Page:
From Sweden with Love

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Published September 30, 2009

El Perro Del Mar, the nom de guerre of Swedish chanteuse Sarah Assbring, has returned with her third album Love Is Not Pop (The Control Group) (released in the US today),  a burst of beautifully textured and refined pop songs exploring the melancholic side of love.

For it, her third release, EPDM steeps her sparse and simple songwriting in a new sonic brew with the help of Rasmus Hägg, one-half of the virtually ungoogleable Swedish electronic duo Studio, whose notoriously clever remixes and album of sun-drenched kitschy grooves “Yearbook 1” have blown a few minds in the last several years.

The emotional thrust of Love Is Not Pop comes from the natural feel of their partnership. Hägg’s production disguises the line between analog and synthetic instrumentation as if it were a metaphor for the difficulty of identifying when love is real, the album’s thematic core. For an album that explores the darker side of devotion, lust, infatuation, and tender weaknesses, it’s an inspired, though short, collaboration.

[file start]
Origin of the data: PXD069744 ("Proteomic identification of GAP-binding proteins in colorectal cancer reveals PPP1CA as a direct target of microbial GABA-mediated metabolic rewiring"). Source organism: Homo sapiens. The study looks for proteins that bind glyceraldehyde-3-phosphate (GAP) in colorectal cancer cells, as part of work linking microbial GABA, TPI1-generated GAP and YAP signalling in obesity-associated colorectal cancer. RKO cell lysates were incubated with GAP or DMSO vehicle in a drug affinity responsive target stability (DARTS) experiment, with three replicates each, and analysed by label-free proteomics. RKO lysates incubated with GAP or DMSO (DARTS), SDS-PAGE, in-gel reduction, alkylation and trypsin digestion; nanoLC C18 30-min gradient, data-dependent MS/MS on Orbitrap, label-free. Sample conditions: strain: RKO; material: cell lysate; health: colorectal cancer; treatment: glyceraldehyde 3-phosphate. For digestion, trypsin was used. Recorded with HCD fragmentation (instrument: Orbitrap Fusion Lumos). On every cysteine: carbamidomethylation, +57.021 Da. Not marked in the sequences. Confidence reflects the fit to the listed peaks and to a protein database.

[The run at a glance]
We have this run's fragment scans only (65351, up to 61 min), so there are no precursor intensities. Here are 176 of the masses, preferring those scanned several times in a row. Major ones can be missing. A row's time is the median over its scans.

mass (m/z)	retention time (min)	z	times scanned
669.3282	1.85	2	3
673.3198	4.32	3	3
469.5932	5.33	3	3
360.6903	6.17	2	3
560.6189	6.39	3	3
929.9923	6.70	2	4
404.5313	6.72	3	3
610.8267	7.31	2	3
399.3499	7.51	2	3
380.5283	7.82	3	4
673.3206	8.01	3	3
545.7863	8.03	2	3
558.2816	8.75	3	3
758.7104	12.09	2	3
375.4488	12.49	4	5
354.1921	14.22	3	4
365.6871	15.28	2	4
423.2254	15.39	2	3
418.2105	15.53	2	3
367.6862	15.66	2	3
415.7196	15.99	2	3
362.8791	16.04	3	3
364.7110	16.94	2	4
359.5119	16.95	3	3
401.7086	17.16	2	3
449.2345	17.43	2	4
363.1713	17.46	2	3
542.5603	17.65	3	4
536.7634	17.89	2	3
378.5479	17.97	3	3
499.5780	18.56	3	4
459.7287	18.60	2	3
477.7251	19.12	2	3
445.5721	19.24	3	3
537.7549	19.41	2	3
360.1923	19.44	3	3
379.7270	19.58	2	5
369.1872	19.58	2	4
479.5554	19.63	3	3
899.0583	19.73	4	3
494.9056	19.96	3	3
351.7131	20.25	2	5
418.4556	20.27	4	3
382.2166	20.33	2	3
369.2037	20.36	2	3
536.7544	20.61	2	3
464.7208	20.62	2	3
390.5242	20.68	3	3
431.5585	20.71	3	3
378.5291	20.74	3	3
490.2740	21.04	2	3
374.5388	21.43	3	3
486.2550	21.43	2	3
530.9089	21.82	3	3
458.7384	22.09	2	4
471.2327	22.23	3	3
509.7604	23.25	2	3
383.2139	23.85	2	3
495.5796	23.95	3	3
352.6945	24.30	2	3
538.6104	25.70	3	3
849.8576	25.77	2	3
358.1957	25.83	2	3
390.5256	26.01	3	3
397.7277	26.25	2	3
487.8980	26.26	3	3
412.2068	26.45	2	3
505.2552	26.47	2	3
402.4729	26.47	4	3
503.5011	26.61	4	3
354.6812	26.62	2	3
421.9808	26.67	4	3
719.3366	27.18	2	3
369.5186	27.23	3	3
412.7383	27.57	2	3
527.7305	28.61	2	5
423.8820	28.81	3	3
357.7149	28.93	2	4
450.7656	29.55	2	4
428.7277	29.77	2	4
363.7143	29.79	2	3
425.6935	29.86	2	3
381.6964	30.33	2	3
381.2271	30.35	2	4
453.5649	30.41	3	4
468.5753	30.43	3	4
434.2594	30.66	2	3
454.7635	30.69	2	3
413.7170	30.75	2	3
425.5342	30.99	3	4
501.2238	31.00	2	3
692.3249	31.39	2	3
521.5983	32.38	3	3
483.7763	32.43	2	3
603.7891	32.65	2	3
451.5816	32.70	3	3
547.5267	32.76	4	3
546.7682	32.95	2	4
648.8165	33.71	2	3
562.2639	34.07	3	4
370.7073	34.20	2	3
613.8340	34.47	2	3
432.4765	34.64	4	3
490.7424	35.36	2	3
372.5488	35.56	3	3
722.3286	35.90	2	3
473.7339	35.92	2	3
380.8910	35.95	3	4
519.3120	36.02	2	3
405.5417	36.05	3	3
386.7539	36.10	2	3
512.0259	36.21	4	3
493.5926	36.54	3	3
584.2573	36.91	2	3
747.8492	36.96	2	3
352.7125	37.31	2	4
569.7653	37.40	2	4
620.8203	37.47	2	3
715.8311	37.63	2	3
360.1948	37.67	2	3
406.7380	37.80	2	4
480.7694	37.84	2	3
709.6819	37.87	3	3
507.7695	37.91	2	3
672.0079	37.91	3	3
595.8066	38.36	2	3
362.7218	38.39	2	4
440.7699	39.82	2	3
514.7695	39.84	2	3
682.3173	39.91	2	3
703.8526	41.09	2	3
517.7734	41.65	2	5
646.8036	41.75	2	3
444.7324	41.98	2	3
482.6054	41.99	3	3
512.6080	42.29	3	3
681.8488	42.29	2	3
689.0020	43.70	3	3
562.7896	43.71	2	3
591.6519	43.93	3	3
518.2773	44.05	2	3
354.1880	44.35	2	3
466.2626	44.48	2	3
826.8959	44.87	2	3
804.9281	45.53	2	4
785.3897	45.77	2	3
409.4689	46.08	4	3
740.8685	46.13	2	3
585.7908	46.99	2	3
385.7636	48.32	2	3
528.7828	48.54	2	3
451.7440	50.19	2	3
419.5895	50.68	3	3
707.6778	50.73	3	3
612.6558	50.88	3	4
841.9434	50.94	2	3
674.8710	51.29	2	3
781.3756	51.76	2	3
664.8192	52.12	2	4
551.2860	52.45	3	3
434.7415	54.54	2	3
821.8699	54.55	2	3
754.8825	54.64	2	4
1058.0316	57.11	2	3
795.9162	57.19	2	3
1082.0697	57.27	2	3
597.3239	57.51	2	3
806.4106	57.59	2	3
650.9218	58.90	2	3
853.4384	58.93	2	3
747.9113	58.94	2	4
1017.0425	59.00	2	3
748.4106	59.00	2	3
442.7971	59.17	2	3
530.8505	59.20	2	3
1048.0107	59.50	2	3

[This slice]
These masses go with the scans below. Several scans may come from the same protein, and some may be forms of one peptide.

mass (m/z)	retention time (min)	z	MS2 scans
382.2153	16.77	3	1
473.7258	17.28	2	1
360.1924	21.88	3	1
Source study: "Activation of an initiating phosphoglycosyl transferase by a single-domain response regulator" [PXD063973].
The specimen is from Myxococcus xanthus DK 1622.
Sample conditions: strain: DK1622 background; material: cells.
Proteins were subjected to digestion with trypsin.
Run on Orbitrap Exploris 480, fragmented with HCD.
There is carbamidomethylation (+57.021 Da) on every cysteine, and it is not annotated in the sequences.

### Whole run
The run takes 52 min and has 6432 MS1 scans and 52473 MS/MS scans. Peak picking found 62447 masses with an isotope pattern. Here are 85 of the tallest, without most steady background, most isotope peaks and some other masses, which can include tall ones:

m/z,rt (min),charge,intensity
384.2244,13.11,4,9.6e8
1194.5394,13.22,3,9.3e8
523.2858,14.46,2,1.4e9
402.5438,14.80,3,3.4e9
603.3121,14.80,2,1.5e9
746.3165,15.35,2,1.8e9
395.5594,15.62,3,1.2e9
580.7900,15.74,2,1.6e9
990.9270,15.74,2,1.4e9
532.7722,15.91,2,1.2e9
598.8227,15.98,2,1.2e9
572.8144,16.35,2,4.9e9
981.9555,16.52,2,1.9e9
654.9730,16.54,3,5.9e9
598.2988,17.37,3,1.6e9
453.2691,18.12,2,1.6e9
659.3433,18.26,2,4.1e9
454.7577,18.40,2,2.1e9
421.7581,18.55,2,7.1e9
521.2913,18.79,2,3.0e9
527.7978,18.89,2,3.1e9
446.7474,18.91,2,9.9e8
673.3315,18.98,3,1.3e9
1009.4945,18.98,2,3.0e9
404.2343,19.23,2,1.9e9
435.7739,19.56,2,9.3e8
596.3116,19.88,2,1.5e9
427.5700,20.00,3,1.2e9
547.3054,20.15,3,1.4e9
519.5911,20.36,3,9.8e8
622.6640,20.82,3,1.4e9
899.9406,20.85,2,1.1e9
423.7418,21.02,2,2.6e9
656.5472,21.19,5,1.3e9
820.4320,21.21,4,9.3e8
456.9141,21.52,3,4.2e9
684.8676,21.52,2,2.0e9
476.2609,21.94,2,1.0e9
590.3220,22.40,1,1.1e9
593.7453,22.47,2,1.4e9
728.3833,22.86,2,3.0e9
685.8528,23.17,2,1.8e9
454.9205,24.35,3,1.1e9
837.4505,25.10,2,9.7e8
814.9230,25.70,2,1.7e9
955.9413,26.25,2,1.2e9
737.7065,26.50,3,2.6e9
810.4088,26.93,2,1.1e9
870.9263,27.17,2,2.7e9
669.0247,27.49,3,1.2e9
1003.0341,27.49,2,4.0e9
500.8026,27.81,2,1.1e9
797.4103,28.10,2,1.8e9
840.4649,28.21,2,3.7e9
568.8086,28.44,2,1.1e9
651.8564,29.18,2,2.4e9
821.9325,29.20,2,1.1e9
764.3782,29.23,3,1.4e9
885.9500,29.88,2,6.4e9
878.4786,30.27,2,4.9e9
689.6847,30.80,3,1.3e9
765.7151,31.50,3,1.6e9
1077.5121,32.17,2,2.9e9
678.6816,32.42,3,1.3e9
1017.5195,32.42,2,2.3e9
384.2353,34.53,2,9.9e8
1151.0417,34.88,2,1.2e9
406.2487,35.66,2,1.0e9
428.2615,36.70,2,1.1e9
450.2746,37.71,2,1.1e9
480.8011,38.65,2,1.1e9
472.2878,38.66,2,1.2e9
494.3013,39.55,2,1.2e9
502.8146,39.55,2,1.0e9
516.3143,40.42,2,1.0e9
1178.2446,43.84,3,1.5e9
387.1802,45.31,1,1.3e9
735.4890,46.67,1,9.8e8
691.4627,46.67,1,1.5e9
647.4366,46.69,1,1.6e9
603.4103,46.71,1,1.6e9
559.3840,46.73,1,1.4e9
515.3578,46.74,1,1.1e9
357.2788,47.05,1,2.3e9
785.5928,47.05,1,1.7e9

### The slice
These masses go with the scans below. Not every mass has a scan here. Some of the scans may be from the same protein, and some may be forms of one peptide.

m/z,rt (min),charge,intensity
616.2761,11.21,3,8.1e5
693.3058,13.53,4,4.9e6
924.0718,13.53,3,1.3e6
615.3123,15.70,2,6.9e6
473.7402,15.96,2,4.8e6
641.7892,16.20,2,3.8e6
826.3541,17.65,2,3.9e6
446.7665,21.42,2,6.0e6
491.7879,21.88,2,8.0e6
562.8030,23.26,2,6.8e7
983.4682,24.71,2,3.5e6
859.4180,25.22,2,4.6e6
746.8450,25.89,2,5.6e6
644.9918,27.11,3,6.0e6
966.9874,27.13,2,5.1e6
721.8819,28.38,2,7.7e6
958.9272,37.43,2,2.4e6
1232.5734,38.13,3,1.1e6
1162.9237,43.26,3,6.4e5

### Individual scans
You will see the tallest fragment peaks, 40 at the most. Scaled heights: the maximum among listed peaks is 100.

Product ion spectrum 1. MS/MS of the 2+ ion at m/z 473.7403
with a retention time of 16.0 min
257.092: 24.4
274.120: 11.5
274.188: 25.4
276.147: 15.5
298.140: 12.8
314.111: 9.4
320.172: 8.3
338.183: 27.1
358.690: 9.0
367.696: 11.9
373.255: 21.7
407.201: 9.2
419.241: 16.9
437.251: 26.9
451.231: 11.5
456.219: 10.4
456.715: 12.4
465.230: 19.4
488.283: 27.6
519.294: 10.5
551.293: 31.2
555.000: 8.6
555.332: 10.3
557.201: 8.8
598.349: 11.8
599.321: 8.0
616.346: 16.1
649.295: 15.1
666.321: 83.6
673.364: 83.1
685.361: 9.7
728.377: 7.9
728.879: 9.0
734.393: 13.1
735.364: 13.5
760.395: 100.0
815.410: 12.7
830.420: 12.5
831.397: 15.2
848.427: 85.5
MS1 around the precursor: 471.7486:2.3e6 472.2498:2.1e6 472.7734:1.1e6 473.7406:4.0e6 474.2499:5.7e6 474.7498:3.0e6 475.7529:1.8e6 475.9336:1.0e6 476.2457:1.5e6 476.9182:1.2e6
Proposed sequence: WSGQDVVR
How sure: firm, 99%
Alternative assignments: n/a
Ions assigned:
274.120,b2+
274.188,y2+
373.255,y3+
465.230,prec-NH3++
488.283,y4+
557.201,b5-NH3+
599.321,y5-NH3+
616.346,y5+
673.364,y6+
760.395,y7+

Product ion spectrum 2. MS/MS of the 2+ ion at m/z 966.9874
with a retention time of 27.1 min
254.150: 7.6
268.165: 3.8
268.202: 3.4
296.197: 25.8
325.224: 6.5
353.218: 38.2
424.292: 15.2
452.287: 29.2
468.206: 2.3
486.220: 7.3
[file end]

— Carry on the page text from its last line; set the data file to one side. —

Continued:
I caught up with Assbring over the phone from Stockholm where we talked about Bertolucci, why so many Swedes prefer singing in English, and her fears of opening up the creative process to the unknown.

ALEX SHERMAN: Can you tell me a little bit about how your collaboration with Rasmus worked out?

SARAH ASSBRING: Ever since I heard Studio for the first time, I had Rasmus in the back of my mind for some kind of collaboration. When I started drawing sketches for this album, I got in touch with him and we started talking about what we could do together. But it was just a discussion because we didn’t really know each other. Especially for me, I’ve always been a bit afraid of bringing someone too much into the process of making an album. He was the same way, also kind of a control freak.

So we talked a lot–a lot!–because we were afraid of what might happen. Finally, we just said, “Let’s just stop talking,” and after that everything was so simple. All of the things we spoke about and decided theoretically were put aside and we just worked together. It was very organic and the best recording situation I’ve ever had.

SHERMAN: What were some of those theoretical ideas you two talked about?